Ruby Tuke is a PhD student in the School of English and Drama at Queen Mary University of London. Her research explores representations of poverty and indebtedness in the works of Godwin, Wordsworth and De Quincey.

Thomas De Quincey’s interest in vagrancy was shared by a number of other English Romantic literary figures around the turn of the nineteenth century. What makes his observations unusual is the fact that they were drawn from his own first-hand experience. The first edition of his best-known work: Confessions of an English Opium-Eater (1821) describes De Quincey’s brief stint in London as a teenage vagrant.[i] It was this early itinerant period in the capital that enabled him, as he later recorded, to sympathise and feel a sense of kinship with others in distress. In fact, De Quincey goes so far as to suggest that it is only through direct experience of hardship that one may know something of the ‘possible goodness of the human heart’.[ii]

The appeal of the Confessions rests in part on its dual ability to inhabit the space of the polite reading public, to whom the work is addressed, as well as to provide access to the world of beggars, shady moneylenders and prostitutes who formed part of the city’s seedy underbelly – at least in De Quincey’s account of it. Though admittedly light on solid facts, De Quincey’s account nevertheless conveys an unsettling sense of what life was like on the streets of London. He powerfully expresses the delirium and physical discomfort that accompanies prolonged hunger, rat-infested shelters and freezing weather conditions, in a way that previous eighteenth century chroniclers of the poor, such as Fielding and Defoe, were unable to do. De Quincey transforms his own painful experience of poverty in London into a classic work of literature – not altogether un-problematically – to be read by many people who may have otherwise chosen to turn a blind eye.

Photo by Aaron Wilson on Unsplash

In the Confessions, De Quincey famously recollects his friendship with a teenage prostitute known as Ann. He describes how they would walk up and down Oxford Street and the labyrinthine streets of central London together. It would have been extraordinary in De Quincey’s time to read of an educated man publically affiliating himself with women regarded as outcasts. Yet De Quincey humorously makes the connection between Ann’s profession and his own situation: ‘Being myself at that time of necessity a peripatetic, or a walker of the streets, I naturally fell in more frequently with those female peripatetics who are technically called Street-walkers.’[iii] Walking the streets makes both Ann and De Quincey pariahs, since their movements cannot be fully accounted for. The first instalment of De Quincey’s text preceded the Vagrancy Act of 1824 by three years (a version of which remains in effect in England and Wales today). Yet he anticipates the development of a particular kind of anxiety towards the perceived mobility of the poor in the emerging modern metropolis – one which we have clearly not yet overcome today.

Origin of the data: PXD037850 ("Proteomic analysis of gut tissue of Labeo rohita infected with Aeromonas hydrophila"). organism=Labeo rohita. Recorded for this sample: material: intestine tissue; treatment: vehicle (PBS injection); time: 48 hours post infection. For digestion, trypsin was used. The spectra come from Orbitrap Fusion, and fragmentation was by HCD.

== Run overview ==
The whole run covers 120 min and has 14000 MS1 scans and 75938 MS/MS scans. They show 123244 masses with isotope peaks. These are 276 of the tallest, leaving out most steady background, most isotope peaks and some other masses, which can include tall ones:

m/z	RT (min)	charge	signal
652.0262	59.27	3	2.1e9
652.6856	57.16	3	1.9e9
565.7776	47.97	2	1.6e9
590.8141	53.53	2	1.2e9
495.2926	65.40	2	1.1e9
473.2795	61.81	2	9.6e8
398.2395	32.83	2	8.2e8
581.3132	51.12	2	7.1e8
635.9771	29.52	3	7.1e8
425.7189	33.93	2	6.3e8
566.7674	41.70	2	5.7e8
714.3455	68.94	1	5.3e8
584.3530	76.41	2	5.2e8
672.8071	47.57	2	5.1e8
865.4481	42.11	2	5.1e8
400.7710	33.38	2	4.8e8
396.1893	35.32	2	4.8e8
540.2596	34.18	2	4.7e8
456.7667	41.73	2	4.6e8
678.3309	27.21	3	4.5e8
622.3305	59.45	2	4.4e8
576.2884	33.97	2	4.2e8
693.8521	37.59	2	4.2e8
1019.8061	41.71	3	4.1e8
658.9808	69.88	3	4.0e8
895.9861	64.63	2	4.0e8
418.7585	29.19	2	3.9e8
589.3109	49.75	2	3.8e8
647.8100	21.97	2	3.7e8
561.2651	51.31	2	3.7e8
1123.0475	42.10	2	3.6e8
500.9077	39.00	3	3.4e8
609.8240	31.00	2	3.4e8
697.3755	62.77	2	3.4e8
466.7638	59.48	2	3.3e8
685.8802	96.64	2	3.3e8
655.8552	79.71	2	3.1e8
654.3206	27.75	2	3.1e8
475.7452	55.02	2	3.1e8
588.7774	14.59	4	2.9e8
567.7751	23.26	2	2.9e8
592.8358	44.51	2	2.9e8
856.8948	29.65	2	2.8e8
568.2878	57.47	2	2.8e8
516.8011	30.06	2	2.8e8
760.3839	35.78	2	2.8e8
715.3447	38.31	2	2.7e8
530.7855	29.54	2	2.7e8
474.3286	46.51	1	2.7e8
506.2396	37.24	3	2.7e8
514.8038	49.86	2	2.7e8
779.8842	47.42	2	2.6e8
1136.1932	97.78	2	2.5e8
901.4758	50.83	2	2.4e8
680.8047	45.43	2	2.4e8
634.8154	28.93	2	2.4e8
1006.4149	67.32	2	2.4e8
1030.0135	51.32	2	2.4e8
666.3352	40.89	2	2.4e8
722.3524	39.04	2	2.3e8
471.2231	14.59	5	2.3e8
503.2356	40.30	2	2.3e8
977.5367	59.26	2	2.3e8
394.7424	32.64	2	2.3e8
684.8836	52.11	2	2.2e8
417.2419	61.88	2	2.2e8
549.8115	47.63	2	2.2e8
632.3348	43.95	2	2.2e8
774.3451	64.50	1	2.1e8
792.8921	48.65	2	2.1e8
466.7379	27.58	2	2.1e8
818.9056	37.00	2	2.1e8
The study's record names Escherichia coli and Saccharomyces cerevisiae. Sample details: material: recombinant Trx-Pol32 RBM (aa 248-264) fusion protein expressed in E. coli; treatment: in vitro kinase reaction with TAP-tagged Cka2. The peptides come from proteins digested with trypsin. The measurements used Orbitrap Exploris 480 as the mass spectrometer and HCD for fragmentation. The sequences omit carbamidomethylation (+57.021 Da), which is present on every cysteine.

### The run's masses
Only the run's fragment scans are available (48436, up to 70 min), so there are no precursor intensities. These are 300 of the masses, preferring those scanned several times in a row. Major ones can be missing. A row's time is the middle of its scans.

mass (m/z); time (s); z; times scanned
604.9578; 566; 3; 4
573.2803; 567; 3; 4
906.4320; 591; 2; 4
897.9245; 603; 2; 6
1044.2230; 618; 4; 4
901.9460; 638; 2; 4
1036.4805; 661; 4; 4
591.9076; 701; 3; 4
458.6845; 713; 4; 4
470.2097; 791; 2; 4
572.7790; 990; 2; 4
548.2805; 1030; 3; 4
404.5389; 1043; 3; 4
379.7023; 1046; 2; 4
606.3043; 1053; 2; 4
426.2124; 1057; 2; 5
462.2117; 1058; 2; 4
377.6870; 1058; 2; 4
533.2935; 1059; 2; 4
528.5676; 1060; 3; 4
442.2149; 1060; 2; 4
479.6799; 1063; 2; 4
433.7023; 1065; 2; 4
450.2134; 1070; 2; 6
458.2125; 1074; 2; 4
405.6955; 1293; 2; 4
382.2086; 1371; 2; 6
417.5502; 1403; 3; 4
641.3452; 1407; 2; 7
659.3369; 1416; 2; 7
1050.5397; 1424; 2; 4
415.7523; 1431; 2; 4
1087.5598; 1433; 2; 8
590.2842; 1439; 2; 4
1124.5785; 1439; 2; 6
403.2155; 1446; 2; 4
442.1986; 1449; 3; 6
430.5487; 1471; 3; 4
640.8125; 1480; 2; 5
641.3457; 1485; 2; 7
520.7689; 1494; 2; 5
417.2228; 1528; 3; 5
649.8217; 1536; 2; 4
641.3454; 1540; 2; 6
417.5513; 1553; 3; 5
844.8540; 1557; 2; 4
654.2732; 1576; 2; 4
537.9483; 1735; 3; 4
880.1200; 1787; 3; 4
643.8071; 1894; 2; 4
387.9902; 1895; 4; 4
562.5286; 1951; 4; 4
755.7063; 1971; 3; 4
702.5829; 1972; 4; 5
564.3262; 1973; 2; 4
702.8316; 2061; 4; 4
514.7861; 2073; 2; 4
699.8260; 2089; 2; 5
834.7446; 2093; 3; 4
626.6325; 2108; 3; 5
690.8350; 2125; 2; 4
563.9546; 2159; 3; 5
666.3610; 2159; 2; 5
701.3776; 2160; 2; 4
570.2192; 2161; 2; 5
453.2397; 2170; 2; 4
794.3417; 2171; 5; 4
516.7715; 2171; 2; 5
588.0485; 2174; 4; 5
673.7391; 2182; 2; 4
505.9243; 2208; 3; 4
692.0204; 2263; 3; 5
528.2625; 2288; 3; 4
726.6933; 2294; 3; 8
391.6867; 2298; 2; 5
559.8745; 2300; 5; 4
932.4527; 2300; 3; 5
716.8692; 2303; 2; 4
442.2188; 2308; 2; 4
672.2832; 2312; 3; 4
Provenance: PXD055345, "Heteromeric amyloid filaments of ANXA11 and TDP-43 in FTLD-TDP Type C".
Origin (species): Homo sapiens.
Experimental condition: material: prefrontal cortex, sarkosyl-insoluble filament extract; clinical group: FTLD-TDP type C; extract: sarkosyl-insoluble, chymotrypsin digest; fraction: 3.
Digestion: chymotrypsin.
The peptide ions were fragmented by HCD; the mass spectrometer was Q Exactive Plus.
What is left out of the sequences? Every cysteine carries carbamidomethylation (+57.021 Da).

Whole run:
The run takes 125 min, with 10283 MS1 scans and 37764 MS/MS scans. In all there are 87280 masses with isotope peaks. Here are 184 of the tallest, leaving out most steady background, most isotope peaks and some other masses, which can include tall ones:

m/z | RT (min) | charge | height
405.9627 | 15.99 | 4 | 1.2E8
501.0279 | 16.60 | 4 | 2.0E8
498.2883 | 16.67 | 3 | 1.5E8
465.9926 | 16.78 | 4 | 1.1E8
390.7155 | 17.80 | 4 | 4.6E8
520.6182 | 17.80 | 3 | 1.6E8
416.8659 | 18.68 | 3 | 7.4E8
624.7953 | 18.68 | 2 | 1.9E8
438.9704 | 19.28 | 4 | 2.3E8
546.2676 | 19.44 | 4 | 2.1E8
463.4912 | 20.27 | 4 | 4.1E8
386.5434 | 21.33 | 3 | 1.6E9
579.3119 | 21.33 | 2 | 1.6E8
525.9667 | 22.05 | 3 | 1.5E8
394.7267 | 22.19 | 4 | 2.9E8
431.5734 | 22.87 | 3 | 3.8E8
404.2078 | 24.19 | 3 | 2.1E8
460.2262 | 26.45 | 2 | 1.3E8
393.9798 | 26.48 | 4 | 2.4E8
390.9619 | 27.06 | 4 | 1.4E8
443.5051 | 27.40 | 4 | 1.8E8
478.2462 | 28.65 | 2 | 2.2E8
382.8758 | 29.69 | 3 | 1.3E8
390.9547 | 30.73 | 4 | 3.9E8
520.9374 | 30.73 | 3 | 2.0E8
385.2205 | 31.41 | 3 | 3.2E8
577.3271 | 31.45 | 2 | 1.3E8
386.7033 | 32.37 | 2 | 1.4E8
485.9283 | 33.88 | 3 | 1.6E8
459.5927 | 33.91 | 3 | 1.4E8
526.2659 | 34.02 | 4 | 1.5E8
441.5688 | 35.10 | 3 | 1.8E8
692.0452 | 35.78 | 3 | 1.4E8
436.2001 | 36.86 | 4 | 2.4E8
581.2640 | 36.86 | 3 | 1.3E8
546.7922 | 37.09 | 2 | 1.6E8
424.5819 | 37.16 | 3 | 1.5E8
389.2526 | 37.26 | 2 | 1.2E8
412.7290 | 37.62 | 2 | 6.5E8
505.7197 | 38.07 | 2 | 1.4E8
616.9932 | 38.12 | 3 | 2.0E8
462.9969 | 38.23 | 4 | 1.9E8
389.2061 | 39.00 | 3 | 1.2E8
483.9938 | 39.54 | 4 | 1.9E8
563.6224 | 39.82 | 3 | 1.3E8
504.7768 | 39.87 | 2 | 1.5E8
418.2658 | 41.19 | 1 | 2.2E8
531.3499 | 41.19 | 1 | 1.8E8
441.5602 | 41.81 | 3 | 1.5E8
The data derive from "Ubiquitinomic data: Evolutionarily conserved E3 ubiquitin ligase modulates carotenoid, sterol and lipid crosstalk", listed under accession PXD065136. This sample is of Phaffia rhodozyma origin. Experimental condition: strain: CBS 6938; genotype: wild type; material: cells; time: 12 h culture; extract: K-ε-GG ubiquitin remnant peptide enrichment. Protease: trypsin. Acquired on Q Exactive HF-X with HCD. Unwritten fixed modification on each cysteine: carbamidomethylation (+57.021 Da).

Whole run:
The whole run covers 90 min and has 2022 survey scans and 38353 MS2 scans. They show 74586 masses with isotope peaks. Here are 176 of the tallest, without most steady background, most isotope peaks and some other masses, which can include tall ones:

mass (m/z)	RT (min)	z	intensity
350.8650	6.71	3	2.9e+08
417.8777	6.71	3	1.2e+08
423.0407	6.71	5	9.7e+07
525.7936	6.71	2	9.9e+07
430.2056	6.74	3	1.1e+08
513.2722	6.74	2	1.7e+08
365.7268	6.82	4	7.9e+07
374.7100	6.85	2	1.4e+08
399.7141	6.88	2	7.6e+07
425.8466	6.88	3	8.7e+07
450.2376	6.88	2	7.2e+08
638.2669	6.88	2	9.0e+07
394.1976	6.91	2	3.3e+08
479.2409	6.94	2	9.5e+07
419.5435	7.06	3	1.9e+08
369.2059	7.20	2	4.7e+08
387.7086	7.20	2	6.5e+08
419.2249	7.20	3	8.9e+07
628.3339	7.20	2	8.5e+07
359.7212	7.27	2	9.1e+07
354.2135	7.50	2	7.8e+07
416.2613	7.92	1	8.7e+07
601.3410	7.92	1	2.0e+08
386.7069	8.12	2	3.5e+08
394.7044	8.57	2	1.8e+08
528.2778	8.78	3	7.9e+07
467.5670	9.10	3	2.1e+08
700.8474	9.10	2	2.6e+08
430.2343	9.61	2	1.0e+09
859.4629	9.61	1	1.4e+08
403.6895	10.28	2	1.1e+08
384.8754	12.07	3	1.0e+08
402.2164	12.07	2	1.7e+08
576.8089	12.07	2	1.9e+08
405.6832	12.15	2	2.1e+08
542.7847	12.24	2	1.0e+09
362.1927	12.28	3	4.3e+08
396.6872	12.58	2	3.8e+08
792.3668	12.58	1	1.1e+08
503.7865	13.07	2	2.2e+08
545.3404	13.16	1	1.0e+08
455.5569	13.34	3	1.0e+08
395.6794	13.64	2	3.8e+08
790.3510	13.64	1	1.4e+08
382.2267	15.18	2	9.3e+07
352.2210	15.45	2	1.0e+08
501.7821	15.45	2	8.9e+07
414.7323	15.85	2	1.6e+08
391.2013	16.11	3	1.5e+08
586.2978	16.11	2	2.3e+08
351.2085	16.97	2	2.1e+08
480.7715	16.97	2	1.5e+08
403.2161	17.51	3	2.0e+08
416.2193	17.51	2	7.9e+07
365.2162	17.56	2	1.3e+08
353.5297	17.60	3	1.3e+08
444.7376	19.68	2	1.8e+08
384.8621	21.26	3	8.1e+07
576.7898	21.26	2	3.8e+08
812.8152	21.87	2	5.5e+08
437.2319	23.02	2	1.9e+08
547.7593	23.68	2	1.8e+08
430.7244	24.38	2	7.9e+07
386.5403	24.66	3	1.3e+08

Unfortunately, De Quincey never remembered to ask Ann for her surname before they parted ways for what turned out to be the last time. He returns to the spot where they arranged to meet again but she appears to have vanished. De Quincey recalls that for years afterwards, when out walking the streets of London, he would search the face of every woman he saw in the hope that it might be Ann, but they were never to be reunited. Ann’s identity, if she were a real person, seems destined to remain an enigma.

Rather than a singular tragic tale, De Quincey stresses the fact that Ann’s unfortunate situation is regrettably part of daily life for many young women in the city. The challenge for girls such as Ann, De Quincey says, is not necessarily that there is no help available in London. In fact, he thinks that with adequate assistance she might have been able to improve her situation considerably. The problem is that ‘the stream of London Charity’ is ‘not obvious or readily accessible’ to those who actually need it: those whom he defines as ‘poor houseless wanderers’.[iv] Without the tools to navigate the intimidating English legal system, a fixed address and the necessary moral and geographical accountability which this brings, vulnerable people such as Ann are subsumed by the city: ‘the outside air and frame-work of London society is harsh, cruel, and repulsive.’[v]

‘The Thames’ by Ruby Tuke

Much has of course changed in our understanding of vulnerable young people in the almost two hundred years since the first instalment of the Confessions was published. In England we have one of the largest social welfare systems on the planet. Yet one of the troubling issues that I think De Quincey’s text raises for a contemporary reader is that, far from having disappeared, the difficulty in accessing resources for the ‘houseless’ remains.

As a result of further funding cuts, squeezed local services and the London housing crisis, the number of young homeless people in London, ensures that sadly De Quincey’s account cannot be wholly confined to the nineteenth century. If we are to attempt to change the narrative so that people such as Ann no longer comprise the hidden homeless, we need to make access to help simple and less daunting to navigate for those who need it most. Ever the earnest ironist, De Quincey’s peripatetic narrative in the Confessions reminds us that the movement of individuals in and around the city does not necessarily equate with the positive mobility of the people overall.  

[i] The Works of Thomas De Quincey, ed. by Grevel Lindop and others, 21 vols (London: Pickering & Chatto, 2000–03), II, 1-76

[ii] De Quincey, II, 39.

[iii] De Quincey, II, 25.

[iv] De Quincey, II, 25.

[v] De Quincey, II, 25.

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